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Northport journal. (Northport, N.Y.) 1885-current, May 20, 1994, Image 2

Image and text provided by Suffolk Cooperative Library System

Persistent link: http://nyshistoricnewspapers.org/lccn/sn84031180/1994-05-20/ed-1/seq-2/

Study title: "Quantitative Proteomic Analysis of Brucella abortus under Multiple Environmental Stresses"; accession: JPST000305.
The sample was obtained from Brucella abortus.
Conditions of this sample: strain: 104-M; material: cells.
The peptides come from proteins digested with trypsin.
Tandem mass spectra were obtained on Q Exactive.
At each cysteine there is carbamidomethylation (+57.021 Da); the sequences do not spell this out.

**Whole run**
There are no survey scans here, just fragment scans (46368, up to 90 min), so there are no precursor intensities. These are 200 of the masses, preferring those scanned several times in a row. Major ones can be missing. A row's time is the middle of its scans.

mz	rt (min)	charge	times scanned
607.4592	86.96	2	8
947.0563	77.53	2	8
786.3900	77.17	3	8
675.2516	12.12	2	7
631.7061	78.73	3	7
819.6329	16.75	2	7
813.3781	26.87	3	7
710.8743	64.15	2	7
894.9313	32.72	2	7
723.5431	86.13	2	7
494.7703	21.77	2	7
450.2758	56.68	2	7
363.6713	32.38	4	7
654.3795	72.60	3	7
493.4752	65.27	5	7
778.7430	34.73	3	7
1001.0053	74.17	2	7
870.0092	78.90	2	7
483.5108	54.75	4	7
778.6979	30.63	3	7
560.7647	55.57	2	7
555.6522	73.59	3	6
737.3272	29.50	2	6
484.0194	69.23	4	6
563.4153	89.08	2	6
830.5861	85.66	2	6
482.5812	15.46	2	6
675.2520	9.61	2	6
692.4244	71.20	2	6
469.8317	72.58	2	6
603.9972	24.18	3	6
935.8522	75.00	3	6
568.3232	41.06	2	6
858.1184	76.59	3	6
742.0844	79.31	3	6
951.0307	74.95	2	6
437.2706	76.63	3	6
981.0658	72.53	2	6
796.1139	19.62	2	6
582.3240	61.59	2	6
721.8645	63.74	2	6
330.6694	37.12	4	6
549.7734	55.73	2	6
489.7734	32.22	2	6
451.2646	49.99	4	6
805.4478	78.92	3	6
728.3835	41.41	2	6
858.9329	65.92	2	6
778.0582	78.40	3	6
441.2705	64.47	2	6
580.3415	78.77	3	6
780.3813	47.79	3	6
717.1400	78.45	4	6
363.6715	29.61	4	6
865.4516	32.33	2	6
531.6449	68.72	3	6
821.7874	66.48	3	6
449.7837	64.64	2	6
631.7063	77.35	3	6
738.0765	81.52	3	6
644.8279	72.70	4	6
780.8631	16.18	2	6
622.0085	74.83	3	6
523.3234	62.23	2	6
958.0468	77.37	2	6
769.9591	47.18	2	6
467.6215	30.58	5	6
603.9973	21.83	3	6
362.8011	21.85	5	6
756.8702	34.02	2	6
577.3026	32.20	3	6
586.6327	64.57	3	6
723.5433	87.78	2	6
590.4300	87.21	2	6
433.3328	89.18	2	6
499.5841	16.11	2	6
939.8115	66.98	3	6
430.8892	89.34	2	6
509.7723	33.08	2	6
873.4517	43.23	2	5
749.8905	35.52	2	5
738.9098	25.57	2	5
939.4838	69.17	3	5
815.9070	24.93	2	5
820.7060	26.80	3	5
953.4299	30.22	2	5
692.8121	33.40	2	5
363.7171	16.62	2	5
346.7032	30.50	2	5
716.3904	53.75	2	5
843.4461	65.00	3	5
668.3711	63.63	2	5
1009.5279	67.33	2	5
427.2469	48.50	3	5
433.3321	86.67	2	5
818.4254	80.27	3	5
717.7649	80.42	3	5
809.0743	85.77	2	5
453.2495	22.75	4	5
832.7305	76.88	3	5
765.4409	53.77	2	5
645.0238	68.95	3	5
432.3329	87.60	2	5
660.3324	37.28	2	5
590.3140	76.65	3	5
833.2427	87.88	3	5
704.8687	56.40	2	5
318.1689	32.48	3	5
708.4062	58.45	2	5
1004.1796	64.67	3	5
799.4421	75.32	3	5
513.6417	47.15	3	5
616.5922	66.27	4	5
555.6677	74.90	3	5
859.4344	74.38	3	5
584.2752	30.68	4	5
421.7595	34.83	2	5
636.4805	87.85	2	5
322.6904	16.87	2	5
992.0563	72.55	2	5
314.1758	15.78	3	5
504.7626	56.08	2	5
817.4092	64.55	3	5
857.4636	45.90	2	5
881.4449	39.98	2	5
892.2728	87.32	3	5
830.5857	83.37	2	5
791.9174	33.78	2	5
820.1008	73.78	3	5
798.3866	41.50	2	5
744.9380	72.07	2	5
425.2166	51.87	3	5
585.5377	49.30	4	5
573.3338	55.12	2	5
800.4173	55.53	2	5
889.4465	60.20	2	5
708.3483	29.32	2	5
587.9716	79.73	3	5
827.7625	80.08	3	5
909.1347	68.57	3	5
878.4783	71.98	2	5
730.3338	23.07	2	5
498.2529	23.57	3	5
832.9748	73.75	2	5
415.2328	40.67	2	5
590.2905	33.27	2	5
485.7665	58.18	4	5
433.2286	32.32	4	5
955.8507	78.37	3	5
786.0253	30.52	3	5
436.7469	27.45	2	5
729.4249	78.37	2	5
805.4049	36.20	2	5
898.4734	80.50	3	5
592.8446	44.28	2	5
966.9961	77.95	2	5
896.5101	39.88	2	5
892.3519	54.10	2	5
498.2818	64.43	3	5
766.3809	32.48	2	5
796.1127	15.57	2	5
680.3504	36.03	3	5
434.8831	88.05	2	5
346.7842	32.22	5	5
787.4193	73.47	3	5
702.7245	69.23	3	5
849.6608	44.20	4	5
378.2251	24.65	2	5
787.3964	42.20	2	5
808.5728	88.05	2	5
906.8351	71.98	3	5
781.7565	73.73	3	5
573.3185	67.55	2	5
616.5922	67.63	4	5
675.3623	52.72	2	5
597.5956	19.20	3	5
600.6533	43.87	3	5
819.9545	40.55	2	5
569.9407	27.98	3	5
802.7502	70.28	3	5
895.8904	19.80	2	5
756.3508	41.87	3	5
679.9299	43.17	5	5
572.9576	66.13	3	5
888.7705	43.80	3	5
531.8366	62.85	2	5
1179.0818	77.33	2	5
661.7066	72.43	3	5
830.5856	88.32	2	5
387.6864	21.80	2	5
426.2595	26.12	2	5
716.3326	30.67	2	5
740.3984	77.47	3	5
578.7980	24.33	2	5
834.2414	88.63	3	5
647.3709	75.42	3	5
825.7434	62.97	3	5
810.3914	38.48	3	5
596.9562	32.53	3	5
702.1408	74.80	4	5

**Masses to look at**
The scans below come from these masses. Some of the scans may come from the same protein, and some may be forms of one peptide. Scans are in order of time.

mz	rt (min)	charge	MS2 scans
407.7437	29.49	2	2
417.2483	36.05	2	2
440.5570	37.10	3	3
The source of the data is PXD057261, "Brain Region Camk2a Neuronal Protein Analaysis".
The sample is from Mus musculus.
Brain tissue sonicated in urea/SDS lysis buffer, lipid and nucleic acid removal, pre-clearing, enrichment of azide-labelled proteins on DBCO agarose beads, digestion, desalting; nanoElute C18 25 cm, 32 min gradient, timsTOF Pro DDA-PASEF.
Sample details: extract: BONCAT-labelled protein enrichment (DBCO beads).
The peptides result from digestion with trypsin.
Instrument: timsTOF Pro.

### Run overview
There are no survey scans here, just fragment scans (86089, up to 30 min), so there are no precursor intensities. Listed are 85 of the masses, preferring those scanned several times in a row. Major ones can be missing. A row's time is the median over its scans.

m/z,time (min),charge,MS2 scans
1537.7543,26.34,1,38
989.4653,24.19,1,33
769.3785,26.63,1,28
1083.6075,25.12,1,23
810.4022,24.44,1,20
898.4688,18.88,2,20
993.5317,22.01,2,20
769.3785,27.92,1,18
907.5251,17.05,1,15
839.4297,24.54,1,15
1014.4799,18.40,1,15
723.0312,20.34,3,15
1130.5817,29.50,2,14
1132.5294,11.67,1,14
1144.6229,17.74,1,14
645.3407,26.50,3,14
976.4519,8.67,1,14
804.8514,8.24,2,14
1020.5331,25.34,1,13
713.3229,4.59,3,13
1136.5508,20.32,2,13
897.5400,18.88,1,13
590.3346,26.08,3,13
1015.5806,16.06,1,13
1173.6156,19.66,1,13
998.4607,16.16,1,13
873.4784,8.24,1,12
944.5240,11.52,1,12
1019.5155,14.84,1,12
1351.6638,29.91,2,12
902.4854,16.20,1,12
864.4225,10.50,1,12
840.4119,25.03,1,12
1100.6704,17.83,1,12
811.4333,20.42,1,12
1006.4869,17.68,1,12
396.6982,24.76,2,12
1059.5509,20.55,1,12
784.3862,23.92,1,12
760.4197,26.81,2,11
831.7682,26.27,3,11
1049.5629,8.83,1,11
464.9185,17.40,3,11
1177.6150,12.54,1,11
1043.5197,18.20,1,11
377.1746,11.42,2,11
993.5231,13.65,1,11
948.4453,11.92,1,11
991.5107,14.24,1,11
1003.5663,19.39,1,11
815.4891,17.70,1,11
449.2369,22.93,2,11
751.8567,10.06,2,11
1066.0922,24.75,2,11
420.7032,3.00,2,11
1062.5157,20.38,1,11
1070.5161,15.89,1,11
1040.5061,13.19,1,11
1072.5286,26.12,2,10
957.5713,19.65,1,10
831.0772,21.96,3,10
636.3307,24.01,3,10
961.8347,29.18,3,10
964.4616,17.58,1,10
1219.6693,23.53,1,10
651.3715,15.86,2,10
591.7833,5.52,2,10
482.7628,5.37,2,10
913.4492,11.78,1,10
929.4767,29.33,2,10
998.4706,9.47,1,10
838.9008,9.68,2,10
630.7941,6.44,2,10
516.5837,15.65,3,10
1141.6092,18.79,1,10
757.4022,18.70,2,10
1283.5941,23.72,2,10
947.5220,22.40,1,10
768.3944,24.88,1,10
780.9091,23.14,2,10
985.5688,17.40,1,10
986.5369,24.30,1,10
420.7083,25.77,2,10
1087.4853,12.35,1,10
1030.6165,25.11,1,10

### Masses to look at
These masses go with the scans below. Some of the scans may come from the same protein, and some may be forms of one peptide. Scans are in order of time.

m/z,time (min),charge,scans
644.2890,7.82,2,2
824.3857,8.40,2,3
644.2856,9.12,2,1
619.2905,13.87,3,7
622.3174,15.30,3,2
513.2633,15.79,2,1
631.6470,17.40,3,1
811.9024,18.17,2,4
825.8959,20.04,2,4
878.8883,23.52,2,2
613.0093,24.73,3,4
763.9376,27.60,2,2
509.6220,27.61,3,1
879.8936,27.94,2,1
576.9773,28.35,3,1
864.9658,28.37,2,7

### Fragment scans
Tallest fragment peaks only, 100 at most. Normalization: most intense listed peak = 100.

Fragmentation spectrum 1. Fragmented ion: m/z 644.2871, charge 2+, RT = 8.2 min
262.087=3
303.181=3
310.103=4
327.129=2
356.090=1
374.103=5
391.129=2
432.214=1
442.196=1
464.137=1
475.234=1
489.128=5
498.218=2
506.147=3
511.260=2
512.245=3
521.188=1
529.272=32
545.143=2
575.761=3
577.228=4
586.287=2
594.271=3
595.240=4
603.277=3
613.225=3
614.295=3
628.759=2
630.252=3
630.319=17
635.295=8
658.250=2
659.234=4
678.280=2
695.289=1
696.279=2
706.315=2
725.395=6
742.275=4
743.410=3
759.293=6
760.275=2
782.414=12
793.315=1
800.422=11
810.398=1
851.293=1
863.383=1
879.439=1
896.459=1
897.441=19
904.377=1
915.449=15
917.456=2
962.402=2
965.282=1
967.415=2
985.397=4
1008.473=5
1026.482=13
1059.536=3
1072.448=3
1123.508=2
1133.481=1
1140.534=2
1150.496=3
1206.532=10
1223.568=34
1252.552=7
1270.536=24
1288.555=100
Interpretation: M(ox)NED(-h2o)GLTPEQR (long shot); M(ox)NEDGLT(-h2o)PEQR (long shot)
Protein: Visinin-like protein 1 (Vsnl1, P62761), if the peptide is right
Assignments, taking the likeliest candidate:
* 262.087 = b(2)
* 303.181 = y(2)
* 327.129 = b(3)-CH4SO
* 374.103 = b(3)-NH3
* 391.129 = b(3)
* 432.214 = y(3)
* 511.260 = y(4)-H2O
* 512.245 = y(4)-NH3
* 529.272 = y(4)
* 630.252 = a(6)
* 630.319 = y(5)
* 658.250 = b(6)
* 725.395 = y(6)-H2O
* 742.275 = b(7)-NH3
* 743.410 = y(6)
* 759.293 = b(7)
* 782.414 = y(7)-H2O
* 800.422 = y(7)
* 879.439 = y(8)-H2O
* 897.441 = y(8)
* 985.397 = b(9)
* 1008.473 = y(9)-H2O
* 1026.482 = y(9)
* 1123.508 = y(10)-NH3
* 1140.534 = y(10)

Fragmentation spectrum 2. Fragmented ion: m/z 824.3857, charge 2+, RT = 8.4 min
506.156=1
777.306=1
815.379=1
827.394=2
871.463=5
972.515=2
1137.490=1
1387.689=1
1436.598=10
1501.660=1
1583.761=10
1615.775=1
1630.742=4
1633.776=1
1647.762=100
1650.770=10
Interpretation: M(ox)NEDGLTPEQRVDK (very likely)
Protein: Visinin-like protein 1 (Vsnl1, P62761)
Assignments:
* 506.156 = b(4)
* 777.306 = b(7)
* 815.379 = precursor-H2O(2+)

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-:-:~. Students Win Big In Islip Art ShoW''. By George Wallace These days, the Northport High School art pro- gr.am has plenty to cheer about. According· to school art department rE\presertta- tives,High School seniors figured prominently ·in a recent juried competition at the Islip Art Museurn, placing twenty five of seventy-seven pieces select- ed from among two hundred entries. But as impr€s- sive p.s that nurnber is, consider this: among those chosen for showing, four students won awards :for their work. · In terms of prize winning, I don't think we've ever won as many as this year.\ said Margaret Minardi, one of the art teachers at the high school. \It's defi- nitely the most students we've eve had get into the show.\ The juried competition, entitled \Art Challenge 94,\ was open to senior high school students in Suf- folk County. It was sponsored by the Islip Art MLJse- um, and judged by Norma Cohen of the Smithtovvn Township Art Council. Among the Northport students winning awards were Ryan Falkowitz (awarded second place for his mixed media artwork), Lauren Wisely (wiiner of the show's photography award), Leah Anderson and Anna York (both winners of Museum Choice awards). Ms. Minardi, who is the art teacher for three of the winners, noted that the juried competition is a sign if- icant one. \I th~nk this is a particularly imporant show, because they look for diversity,\ she noted. \There is more emphasis on conceptual art than other shows, \''hich is nice. They're looking for quali- ty, not realism.\ ·· . Also of note, she added. is the fact that award ceremonies are as much instructive as they are al1y- thing else. \They had a guest speaker who tal~ed about the struggles of an artist in society. That V~as (Continued on page 11) A Mixed Media by Joanna York, utilizing print, clippings from newspapers, and other media. \Joanna uses a print- making foundation for foundation for collage,\ sald Mar- garet Minardi. A construction by Ryan Falcowitz from found objects. \You could call tltis a sculpture but It's really a painting,\ ·• said art teacher C()nstance Wolf. Added Mrs. Minardi: \Ryan Is an assembler. He creates compositions from found objects, using a lot of personal symbolism in his work related to his childhood and toys from his child· hood. He's a very aware young artist In terms of what's going on in the Cl)ntemporary scene.\ Bamboo Flutes At Japanese Stroll Garden Visitors to the Humes Stroll Garden, an unusual item on the scenic agenda for Long Island and lo- cated in Mill Neck, are in for a treat this year. In ad- dition to the serenely sloping and forested !and, manicured in keeping with the Japanese rever€nce for nature, the Stroll Garden this year marks tl1e re- turn of the soothing sounds of the Japanese bam- boo flute to its garden teahouse. Bob Seigetsu Avstreih, it has been announced, will offer music of \wind and water\ from the ancient sui-zen tradition on Saturday mornings all summer. The musician has been performing at the stroll garden since 1986. Sui-Zen, Japanese for \blowing meditation,\ is the ancient tradition of music played on the shakuhachi, or bamboo flute, by wandering Japanese Buddhist priests. The ebb and flow of the sound of this if1stru- ment recalls the rhythms of the forest breeze and the waves of the sea. Long ago in Japanese cul- ture, it was offered as 'music of peace' in ~II its meanings: as an end to conflict, a way of healing, and a path of transition. . Mr. Avstrieh performs sui-zen regularly at major Asian cultural festifvals in the US. He has given con- cert performances and lectures on music ancl heal- · ing at major universities, teaching hospitals, and cultural institutions here and in Asia. Sui-zen is offered in the teahouse from 11-12 noon on the first and third Saturdays in May and June, and the second and fourth Saturdays in July and August. The announcement by garden officials comes as welcome news in the return of the Humes Japanese · Stroll Garden, which had been undergoing cut- backs not too long ago. Nowadays, the garden is open every Saturday through October, 11-4 p.m. There are tours as well, which include a tea ceremo- ny. The garden, which is a sponsored project of the Garden Conservancy - a national preservation so- ciety - has long been known as a location which surprises, delights and brings visitors to a point of meditative reflection. The design principle of a Japanese garden is this: that Nature is the ideal, and tranquility the Goal. More specifically, the har- monious blending of the contrived with the naturally existing North Shore woodland is meant to demon- strate the wonderful possibilities of human interven- tion with the natural topography . And it works here - even if the four full, rolling acres of this Mill Neck property are a little big for the concept of working with a tiny space to give it the il- lusion of size. Design elements of the garden -include such clas- sic Japanese Zen concepts as Hide and Reveal and Movement Along the Diagonal. Thus, instead of heading straight from the entrance, following the main path at the John Humes garden means a slow mendering movement through the grounds. This presents diverse views, and reveals vistas sequen- tially as one proceeds through the garden. The ef- fect? An exaggerated the sense of space. Then there's the concept of Yin- Yang, or the bal- ance of opposites. Stones (Yang) are the bones, Plants (Yin) are the flesh of a Japanese Garden. To- gether, they create balance. And water? The blood, of course. Symbolism also is important. This p~utic­ ular garden symbolizes a mountain setting by the sea. The gravel paths represent mountain streams that form pools at various levels, and cascade downward over symbolic waterfalls, eventually flow- ing into the ocean (represented by a pond). In the pond itself is a tortoise island, located by the pond in the Tea Garden. A moss mound forms the shell. Stone are the head, feet and tail. There's even a symbolic seashore by the pond. An interesting phenonomenon to be found in the (Continued on page 7) MAIL TO: CHECK ONE: SENIOR CITIZENS RATES Anton Community Newspape~ P.O. Box 1578, Mineola, u~·NY 11501 Artl Yes!'\l want to subscribe to The Northport Journal NAMe _______________________ __ ADORES~!.------------ CITY/STATE/ZIP _____ ___.._.......,_ __ PHONE ________________ ~~----- .2 The Northport Journal • May 20, 1994 1 YR a .....................•................. ~s1s.oo 1 YR Cl ........................................ $12.50 2 YRS Cl ........................................ $26.00 2 YRS Cl ........................................ $22.00 3 VRS 0 ·················••!J•···················$37 .00 3 YRS Cl ........................................ $31 .• QO Please add $10.00 per subscription, per year for addresses offlong Island Method of Payment (enclosed) Cl Q£'J Q - Cl Check encl. ·I I I I I I I I I I I I I II.LW expires I --- The Northport Journal (USPS39&600} . Postmaster: Send address changes to Long Island Community Newspapers, Inc. P.O. Box 1578, Mineola, N.Y.11501. Entered · ~;~s sec:ond class paid postage at. the Post o:flce at Mineo.la, : · N;Y. and addiUonal•maiUng offices ur.de!' the Act of Conglllf!S. • Published weekly on Thursdays by .Long Island community NeviSpprs, Inc. 135 Uberty Avenue, Mineola, NY·11501 (P.O. BOx 157S).Phone. (516) 747•92~. Price per~ !S 50 cents. nyc c sior acn sen spa It that her Nor Ms. quit derl that sior fore wer~ cou H of V\ ry\ 1 hos1 the· Tt co-~ SeV! by ~ boa tod: acr< star carr buill in s~ ry tc It pro~ II b1 kno• sigr By< Be to riC end wit c: into too ArnE pie strif peo Tr Dut1 S1 ful, nov iS hE Set of tl ex~ dur· est .TI ry c: riot: live -tior. ... _ ..... 19t ·COr :Iris :cor ·the :tbe ~Qf.·j trfe :hat : Ufli e·d